# Cost Function

## Cost Function :

A cost function is a measure of how well a learning algorithm is doing in terms of being able to predict the correct output values for a given input. In other words, it measures the accuracy of the algorithm in making predictions. The goal of any learning algorithm is to find the set of parameters that minimize the cost function.
There are many different cost functions that can be used, depending on the specific problem at hand. Here are two examples:
Mean squared error (MSE): This cost function is commonly used in regression problems, where the goal is to predict a continuous value. MSE is calculated as the average of the squared differences between the predicted values and the true values. Mathematically, it is represented as:
MSE = 1/n * Sum(i=1 to n) (yi – y^i)^2
where yi is the true value and y^i is the predicted value for the ith example, and n is the total number of examples.
Cross-entropy: This cost function is commonly used in classification problems, where the goal is to predict a class label. Cross-entropy is calculated as the average of the negative log likelihood of the predicted class labels. Mathematically, it is represented as:
CE = -1/n * Sum(i=1 to n) [yi * log(y^i) + (1 – yi) * log(1 – y^i)]
where yi is the true class label and y^i is the predicted class label for the ith example, and n is the total number of examples.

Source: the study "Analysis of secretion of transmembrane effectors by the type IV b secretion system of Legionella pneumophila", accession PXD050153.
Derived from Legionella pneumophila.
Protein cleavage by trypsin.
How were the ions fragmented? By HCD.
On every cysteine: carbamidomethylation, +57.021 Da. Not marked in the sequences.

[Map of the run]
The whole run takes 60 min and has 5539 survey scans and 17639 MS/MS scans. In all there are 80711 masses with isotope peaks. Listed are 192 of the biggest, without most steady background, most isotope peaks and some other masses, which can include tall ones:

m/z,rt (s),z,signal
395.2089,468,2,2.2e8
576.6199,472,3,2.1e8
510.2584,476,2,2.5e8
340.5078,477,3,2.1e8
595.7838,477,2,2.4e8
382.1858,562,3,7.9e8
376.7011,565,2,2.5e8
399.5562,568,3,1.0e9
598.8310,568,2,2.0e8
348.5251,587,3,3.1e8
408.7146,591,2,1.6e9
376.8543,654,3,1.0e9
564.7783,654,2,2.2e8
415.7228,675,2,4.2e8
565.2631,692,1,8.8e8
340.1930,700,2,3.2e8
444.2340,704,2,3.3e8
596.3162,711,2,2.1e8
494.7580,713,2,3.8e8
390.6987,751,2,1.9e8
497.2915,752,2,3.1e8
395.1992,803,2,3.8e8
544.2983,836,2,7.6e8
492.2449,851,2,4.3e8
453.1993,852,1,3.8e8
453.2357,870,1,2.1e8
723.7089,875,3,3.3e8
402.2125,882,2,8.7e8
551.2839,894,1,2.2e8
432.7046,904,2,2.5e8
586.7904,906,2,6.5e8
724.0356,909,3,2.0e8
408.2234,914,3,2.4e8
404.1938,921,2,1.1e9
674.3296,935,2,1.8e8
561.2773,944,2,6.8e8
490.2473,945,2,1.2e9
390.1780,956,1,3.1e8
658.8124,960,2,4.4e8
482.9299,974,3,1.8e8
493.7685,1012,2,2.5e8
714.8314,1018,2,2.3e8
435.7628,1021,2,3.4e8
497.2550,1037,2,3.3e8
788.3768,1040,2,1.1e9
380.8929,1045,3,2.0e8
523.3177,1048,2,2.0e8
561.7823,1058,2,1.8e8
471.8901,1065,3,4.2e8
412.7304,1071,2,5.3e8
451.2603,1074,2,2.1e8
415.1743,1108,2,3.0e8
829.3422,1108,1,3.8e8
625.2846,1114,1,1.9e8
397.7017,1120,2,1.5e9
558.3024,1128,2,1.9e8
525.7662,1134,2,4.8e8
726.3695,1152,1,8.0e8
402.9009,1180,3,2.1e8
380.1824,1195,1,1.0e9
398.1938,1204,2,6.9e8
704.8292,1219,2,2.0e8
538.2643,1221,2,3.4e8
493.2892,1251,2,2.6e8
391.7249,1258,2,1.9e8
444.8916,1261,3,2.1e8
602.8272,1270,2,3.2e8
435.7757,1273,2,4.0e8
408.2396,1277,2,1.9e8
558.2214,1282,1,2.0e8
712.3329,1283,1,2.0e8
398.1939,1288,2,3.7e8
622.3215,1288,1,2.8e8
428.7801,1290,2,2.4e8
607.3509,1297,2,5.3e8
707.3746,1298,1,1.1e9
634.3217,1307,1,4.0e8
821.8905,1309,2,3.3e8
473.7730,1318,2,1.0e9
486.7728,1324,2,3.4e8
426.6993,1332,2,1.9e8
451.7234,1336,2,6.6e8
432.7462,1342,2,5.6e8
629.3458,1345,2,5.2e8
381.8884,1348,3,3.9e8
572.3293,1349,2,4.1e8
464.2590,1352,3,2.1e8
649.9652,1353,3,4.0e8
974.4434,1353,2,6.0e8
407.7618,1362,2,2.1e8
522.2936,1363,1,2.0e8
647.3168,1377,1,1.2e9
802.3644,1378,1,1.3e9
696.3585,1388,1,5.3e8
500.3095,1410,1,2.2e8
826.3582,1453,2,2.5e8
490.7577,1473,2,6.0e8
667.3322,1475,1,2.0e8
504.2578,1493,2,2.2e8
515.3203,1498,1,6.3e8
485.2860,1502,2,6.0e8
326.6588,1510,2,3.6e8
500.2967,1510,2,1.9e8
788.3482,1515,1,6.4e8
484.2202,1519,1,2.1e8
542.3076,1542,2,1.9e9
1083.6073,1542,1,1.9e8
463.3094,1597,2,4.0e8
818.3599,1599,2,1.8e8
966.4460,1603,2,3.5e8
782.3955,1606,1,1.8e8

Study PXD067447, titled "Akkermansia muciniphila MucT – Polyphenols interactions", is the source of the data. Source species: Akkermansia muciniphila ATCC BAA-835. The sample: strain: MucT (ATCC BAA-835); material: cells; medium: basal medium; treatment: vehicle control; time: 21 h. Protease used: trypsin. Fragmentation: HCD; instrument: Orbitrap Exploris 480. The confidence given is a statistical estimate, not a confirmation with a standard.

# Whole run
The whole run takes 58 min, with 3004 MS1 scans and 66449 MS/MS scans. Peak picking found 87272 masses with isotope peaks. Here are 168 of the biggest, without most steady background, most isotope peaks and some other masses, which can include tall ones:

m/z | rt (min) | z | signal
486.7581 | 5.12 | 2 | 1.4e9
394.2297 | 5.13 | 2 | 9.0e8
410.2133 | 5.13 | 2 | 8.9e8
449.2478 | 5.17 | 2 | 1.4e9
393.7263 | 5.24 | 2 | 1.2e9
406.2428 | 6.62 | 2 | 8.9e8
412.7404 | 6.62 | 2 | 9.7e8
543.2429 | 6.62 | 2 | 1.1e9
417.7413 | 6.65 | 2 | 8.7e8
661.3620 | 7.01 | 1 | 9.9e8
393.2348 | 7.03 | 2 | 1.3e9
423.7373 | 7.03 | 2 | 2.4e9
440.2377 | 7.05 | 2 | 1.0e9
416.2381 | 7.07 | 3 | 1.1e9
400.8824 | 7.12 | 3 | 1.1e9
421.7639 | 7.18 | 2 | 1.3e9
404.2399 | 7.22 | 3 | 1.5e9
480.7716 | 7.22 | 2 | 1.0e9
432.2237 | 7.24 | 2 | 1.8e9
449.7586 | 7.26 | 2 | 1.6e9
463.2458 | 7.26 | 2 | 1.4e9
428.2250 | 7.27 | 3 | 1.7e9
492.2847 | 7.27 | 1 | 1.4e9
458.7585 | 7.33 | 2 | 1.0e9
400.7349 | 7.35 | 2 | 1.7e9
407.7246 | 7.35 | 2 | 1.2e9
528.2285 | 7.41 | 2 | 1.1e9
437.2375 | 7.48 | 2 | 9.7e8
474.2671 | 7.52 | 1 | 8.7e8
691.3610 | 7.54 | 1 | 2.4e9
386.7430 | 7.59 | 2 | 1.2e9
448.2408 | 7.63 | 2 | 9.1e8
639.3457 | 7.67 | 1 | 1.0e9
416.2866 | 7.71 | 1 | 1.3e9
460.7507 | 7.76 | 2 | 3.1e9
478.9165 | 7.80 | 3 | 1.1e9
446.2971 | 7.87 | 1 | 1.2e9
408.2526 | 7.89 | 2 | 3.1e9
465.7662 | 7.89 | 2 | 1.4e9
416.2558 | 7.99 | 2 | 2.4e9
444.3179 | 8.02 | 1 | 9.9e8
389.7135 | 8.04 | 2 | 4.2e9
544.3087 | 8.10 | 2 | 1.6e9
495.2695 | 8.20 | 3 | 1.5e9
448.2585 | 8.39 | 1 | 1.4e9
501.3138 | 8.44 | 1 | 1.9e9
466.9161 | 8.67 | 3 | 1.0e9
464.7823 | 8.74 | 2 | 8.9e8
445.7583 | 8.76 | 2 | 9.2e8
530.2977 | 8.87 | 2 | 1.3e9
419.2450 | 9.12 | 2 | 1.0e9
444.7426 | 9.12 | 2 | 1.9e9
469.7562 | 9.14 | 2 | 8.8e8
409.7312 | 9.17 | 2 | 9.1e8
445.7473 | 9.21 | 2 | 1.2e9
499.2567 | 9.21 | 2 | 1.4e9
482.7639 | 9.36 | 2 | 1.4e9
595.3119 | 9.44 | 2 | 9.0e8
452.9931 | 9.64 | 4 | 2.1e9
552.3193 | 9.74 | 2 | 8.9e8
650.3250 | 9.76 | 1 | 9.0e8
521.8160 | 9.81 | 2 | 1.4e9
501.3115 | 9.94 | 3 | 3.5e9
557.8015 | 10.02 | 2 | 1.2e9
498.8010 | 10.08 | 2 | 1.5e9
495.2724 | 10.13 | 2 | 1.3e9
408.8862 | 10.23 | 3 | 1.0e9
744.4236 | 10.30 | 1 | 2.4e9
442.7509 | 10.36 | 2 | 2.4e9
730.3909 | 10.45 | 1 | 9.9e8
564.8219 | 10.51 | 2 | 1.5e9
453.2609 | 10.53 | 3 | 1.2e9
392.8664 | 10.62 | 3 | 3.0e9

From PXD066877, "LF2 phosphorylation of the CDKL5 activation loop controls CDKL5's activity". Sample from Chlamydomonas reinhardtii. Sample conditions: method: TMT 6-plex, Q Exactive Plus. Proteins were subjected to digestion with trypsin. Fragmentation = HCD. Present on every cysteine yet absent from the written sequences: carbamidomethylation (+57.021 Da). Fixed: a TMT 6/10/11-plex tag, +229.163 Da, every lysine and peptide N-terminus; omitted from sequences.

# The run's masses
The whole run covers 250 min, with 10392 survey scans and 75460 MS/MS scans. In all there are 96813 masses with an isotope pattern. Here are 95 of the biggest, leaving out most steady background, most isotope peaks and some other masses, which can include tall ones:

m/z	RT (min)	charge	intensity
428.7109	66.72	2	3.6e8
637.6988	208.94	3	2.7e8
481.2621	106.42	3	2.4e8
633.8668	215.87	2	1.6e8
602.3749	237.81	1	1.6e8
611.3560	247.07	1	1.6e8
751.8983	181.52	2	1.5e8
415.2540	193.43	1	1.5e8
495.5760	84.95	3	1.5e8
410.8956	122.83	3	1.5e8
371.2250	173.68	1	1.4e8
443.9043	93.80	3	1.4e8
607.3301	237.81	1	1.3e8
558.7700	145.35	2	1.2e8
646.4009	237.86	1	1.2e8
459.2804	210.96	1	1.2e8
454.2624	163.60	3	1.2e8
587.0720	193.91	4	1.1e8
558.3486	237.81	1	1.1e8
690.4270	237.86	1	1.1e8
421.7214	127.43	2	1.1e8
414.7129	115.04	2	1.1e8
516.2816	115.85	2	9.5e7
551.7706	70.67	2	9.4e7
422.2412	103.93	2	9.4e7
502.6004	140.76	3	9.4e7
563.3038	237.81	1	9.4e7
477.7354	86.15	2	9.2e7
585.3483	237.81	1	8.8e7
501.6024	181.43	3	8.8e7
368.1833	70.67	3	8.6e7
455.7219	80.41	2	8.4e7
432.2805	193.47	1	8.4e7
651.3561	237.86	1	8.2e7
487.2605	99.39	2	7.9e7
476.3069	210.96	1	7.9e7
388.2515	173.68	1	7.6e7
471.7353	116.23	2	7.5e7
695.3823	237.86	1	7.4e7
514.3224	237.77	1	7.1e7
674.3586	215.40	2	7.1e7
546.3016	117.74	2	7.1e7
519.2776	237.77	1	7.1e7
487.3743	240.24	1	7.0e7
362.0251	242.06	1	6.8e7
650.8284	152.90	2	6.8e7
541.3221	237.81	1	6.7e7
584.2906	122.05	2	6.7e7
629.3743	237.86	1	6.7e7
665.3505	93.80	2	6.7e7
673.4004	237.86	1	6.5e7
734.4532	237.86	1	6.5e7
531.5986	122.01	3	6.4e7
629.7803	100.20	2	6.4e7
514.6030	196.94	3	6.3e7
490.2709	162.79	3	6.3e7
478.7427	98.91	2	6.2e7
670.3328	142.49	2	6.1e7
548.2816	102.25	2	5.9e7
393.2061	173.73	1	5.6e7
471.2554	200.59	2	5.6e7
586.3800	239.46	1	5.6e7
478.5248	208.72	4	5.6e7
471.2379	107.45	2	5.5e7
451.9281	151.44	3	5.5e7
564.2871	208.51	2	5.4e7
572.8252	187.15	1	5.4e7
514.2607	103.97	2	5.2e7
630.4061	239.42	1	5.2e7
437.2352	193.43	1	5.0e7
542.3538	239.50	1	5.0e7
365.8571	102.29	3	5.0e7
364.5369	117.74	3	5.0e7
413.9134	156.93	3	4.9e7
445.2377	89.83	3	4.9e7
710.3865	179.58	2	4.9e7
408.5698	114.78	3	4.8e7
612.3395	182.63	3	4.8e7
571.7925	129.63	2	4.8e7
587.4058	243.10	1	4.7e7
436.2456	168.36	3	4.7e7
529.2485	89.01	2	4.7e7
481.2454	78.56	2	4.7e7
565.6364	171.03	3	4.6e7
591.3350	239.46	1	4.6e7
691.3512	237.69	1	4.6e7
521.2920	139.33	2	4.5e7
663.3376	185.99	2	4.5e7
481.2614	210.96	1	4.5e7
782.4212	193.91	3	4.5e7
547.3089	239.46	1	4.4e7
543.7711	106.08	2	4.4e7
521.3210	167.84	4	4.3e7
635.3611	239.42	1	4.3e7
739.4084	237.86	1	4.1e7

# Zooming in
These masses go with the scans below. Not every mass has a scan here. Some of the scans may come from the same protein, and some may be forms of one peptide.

In both of these examples, the cost function is calculated as the average of the errors for each example in the dataset. This is because the goal is to minimize the overall error of the algorithm, not just the error for a single example.
The MSE cost function is useful for regression problems because it penalizes large errors more than small errors. This means that the algorithm will try to minimize the overall error by reducing the number of large errors, which is often the most important factor in improving the accuracy of the predictions.
The cross-entropy cost function is useful for classification problems because it measures the distance between the true class probabilities and the predicted class probabilities. This means that the algorithm will try to minimize the overall error by making the predicted class probabilities as close as possible to the true class probabilities.
In both cases, the cost function provides a measure of how well the learning algorithm is doing, and the goal is to find the set of parameters that minimize the cost function. This is typically done using gradient descent, which is an optimization algorithm that iteratively updates the parameters in order to minimize the cost function.
Overall, cost functions are an essential part of any learning algorithm, as they provide a way to measure the accuracy of the predictions and guide the optimization process towards finding the best set of parameters. By choosing the appropriate cost function for a given problem, a learning algorithm can be trained to make accurate predictions and improve its performance over time.